I happen to attend church at one of these kinds of ultra-literal denominations (Church of Christ). I do so mainly for my arguments given above in regards to church practices and personal behavior. But I do vomit a little every time the preacher, an elder, or one of my other church family members starts to spout nonsense in light of "divine inspiration".

Comment Re:LTS Release? (Score 1) 315

Hence why you hire more devs specifically to support LTS versioning and incorporate higher service contract prices to account for the extra overhead you have to incur to support it. The success of that will also still greatly depend upon what they define as LTS. An "extended by three years" timeline of support still won't be long enough for some businesses. One company I consulted for decided to turn down implementing Oracle and instead just bought out a small-time ERP shop for the sole reason that Oracle wasn't willing to sell them a guarantee for 10-years of support on the version they were pitching (10g at the time I think?).

The same can be said for why IE6, despite it's legion of flaws and security shortcomings, was so loved by big business (though not necessarily by their IT divisions). There were never more than a few foreseeable minor changes to account for (i.e. pay for development) and they had a nice little dedicated support service to call in case they needed help with something whether that was talking directly to Microsoft or a multitude of support firms that handled IE6 support as a 3rd party solutions.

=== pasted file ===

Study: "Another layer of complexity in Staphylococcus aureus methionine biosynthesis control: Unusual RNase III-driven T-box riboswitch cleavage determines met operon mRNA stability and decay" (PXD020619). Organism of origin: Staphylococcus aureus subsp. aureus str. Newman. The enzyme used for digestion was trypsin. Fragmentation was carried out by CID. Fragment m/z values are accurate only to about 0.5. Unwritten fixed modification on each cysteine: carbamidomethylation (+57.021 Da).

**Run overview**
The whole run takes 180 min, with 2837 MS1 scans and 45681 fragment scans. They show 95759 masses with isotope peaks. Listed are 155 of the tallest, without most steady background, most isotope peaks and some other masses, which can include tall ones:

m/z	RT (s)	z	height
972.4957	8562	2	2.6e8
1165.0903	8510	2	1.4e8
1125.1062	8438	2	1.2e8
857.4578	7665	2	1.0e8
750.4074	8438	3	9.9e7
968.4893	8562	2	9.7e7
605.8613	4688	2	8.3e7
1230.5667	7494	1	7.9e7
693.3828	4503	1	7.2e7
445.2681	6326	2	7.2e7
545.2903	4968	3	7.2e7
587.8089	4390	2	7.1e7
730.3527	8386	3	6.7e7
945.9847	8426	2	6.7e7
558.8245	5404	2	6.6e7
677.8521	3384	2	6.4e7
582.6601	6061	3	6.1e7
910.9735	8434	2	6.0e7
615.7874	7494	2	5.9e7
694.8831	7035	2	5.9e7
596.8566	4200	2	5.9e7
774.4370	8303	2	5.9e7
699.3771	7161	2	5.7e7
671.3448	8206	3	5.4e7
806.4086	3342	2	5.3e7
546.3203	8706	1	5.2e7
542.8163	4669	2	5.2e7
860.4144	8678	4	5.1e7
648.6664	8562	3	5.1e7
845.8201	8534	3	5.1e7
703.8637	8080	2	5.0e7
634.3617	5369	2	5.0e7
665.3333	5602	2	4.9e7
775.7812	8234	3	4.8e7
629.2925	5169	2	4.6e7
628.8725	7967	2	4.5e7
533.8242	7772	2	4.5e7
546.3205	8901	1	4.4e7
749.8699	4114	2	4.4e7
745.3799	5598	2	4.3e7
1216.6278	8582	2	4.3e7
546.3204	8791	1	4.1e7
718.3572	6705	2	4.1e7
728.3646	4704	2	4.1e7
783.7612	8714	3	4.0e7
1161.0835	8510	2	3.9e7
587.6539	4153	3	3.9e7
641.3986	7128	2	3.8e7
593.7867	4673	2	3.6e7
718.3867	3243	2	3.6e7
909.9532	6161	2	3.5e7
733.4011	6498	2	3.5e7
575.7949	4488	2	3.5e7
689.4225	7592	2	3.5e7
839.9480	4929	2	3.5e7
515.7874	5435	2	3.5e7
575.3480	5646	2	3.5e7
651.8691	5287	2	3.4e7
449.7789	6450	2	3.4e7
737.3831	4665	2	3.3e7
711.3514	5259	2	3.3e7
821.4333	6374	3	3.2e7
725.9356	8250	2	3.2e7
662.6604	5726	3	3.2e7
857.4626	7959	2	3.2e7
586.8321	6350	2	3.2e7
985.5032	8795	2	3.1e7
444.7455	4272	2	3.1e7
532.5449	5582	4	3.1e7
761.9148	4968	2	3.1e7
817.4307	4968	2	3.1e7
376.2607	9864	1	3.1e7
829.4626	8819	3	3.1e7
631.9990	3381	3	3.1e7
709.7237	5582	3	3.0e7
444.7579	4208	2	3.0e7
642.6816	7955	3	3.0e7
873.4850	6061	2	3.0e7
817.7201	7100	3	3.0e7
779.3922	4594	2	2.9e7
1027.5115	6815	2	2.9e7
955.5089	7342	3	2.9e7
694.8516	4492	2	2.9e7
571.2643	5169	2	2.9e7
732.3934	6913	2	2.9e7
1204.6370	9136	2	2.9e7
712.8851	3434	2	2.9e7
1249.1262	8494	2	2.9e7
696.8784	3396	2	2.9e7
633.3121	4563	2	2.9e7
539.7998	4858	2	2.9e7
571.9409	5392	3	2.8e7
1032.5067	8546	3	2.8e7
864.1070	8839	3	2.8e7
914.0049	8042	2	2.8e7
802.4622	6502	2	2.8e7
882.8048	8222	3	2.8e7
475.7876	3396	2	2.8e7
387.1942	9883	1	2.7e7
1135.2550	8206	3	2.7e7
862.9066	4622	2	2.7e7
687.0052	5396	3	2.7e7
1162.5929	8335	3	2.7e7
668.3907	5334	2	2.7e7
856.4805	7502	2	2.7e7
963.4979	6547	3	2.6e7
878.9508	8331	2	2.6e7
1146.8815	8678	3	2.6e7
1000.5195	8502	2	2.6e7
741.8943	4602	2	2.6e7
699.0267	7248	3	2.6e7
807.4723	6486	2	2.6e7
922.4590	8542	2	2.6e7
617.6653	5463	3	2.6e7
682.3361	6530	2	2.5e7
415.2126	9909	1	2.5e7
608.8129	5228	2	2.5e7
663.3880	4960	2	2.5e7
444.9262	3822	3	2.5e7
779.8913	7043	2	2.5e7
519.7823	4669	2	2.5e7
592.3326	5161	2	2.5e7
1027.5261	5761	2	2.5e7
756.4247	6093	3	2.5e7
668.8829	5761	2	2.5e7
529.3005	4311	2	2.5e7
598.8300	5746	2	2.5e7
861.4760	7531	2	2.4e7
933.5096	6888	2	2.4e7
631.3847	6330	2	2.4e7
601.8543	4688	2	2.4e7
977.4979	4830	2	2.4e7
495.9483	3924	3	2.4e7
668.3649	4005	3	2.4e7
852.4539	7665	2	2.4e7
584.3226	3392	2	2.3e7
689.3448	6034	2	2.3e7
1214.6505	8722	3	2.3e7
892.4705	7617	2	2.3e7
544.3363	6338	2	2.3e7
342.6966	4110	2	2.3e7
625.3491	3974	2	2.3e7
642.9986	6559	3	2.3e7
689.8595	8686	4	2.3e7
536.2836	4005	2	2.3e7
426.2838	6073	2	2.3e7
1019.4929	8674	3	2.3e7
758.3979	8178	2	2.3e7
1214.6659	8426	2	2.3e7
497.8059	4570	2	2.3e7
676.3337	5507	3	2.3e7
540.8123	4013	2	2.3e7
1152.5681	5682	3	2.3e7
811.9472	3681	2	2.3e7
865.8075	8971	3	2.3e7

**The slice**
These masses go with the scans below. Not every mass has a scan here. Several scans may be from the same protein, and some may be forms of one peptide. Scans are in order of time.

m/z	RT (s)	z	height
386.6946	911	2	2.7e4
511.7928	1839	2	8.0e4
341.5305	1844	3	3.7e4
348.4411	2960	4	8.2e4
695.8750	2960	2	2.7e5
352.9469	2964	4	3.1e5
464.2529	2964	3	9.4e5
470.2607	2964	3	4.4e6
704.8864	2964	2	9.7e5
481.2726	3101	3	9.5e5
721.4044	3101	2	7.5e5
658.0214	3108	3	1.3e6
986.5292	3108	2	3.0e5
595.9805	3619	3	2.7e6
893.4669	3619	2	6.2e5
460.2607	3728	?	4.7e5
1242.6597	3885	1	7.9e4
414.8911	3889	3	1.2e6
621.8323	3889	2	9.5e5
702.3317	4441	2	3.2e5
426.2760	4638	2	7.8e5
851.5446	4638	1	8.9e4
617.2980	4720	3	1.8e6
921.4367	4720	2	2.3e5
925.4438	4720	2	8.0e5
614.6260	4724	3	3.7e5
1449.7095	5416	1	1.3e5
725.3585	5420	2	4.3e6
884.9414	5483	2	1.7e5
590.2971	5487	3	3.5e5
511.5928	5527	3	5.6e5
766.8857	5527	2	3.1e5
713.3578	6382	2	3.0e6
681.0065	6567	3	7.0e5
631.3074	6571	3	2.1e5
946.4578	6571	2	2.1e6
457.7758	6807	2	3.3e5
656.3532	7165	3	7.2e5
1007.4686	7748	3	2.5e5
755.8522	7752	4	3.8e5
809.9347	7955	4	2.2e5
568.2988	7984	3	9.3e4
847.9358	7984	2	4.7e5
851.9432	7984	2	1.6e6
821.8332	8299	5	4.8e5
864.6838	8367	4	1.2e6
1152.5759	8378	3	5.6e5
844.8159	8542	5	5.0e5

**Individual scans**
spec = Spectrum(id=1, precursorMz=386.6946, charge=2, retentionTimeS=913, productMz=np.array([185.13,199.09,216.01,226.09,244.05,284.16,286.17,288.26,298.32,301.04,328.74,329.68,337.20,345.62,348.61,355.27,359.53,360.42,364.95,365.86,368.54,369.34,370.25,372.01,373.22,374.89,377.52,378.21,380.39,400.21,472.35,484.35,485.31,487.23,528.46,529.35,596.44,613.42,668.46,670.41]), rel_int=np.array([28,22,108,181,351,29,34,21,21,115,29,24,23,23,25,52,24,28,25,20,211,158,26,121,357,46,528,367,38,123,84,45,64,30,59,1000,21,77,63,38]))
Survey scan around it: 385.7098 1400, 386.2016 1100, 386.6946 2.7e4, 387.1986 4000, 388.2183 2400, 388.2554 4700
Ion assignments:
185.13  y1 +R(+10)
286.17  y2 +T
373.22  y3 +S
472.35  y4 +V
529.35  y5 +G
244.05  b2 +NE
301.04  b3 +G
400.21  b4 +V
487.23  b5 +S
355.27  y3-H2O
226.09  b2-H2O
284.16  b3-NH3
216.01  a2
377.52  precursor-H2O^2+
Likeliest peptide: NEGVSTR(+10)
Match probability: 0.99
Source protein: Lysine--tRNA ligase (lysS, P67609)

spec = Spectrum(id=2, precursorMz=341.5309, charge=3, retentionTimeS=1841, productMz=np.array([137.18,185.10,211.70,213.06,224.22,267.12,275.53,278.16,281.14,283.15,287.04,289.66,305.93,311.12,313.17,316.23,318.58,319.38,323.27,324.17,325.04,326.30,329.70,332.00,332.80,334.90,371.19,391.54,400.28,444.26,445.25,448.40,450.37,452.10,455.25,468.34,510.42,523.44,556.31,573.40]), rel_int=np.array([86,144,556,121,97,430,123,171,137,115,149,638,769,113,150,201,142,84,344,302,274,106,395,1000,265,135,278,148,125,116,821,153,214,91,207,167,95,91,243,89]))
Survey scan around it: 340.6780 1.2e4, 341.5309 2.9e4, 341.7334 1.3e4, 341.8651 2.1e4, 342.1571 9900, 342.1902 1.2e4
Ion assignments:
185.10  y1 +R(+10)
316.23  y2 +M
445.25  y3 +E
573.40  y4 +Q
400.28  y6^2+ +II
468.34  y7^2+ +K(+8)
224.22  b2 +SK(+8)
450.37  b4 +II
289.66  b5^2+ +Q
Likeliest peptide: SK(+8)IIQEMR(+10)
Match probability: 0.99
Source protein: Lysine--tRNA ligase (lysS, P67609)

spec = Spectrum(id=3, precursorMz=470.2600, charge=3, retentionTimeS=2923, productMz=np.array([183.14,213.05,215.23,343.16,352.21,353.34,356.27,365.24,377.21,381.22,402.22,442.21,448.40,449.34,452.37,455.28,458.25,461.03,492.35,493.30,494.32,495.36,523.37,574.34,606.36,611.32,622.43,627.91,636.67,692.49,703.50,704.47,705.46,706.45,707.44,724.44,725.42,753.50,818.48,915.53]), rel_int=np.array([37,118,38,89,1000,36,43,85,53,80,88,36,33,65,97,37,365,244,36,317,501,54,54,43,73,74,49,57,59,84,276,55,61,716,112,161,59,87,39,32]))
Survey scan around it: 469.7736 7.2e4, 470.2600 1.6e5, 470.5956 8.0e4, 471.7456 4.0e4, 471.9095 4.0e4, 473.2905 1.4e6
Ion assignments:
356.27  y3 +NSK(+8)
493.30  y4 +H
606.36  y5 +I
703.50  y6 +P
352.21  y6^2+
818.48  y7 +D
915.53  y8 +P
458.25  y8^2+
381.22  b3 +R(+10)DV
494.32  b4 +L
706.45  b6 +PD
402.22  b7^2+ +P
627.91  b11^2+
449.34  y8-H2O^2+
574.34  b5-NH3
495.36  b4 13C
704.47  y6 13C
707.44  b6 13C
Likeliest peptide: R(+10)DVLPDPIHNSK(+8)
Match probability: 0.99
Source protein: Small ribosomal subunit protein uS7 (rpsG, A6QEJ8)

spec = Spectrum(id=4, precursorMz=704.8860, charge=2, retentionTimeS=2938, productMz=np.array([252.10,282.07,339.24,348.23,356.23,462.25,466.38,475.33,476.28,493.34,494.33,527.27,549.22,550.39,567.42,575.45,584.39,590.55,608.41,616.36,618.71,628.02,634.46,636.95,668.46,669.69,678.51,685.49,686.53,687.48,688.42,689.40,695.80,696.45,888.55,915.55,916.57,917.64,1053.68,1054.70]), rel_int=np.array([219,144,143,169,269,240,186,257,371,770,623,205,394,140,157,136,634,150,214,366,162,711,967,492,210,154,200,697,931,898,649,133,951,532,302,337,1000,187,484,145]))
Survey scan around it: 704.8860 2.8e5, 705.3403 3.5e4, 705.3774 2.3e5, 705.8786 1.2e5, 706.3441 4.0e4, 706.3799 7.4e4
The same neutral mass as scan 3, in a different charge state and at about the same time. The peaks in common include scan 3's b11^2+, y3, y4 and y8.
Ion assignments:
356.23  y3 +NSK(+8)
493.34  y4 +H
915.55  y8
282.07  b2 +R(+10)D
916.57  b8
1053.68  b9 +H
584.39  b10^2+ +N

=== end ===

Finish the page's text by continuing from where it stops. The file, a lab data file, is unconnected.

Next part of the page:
Those are the kinds of things that enterprises are looking for. High degrees of reliability, and increasingly low costs. Super speedily optimized runtimes, flashy graphics, and expanded functionality are nice, but ultimately tertiary in nature and even anathema if they mess around with reliability or cost. Security fixes are considered secondary and still way more important than the tertiary things, however they likewise must always avoid messing with reliability and cost if the enterprise is going to be happy about it.

It is in that light that I have a hard time identifying with IT shops that bitch and moan about FF doing wonky versioning shenanigans that all of a sudden break their apps. FF is and never has been designed for the enterprise mindset (most of the open-source world is like that for that matter). Now... if they were developing an eFirefox that was designed around the enterprise mindset and pulled a stunt like this, then ya I'd roast 'em too. Sure it sucks that there hasn't really been any solid LTS browser solution since IE6, but that doesn't mean businesses all of a sudden get free reign to treat all the vendors like LTS vendors if those vendors aren't specifically wanting/trying to fill that space. I see the lack of LTS browser vendors as a prerogative for enterprises to put pressure on in-house development and 3rd party web app vendors to enforce standards and more extensive quality assurance so that their software is almost guaranteed to last beyond a version number or two of any given browser.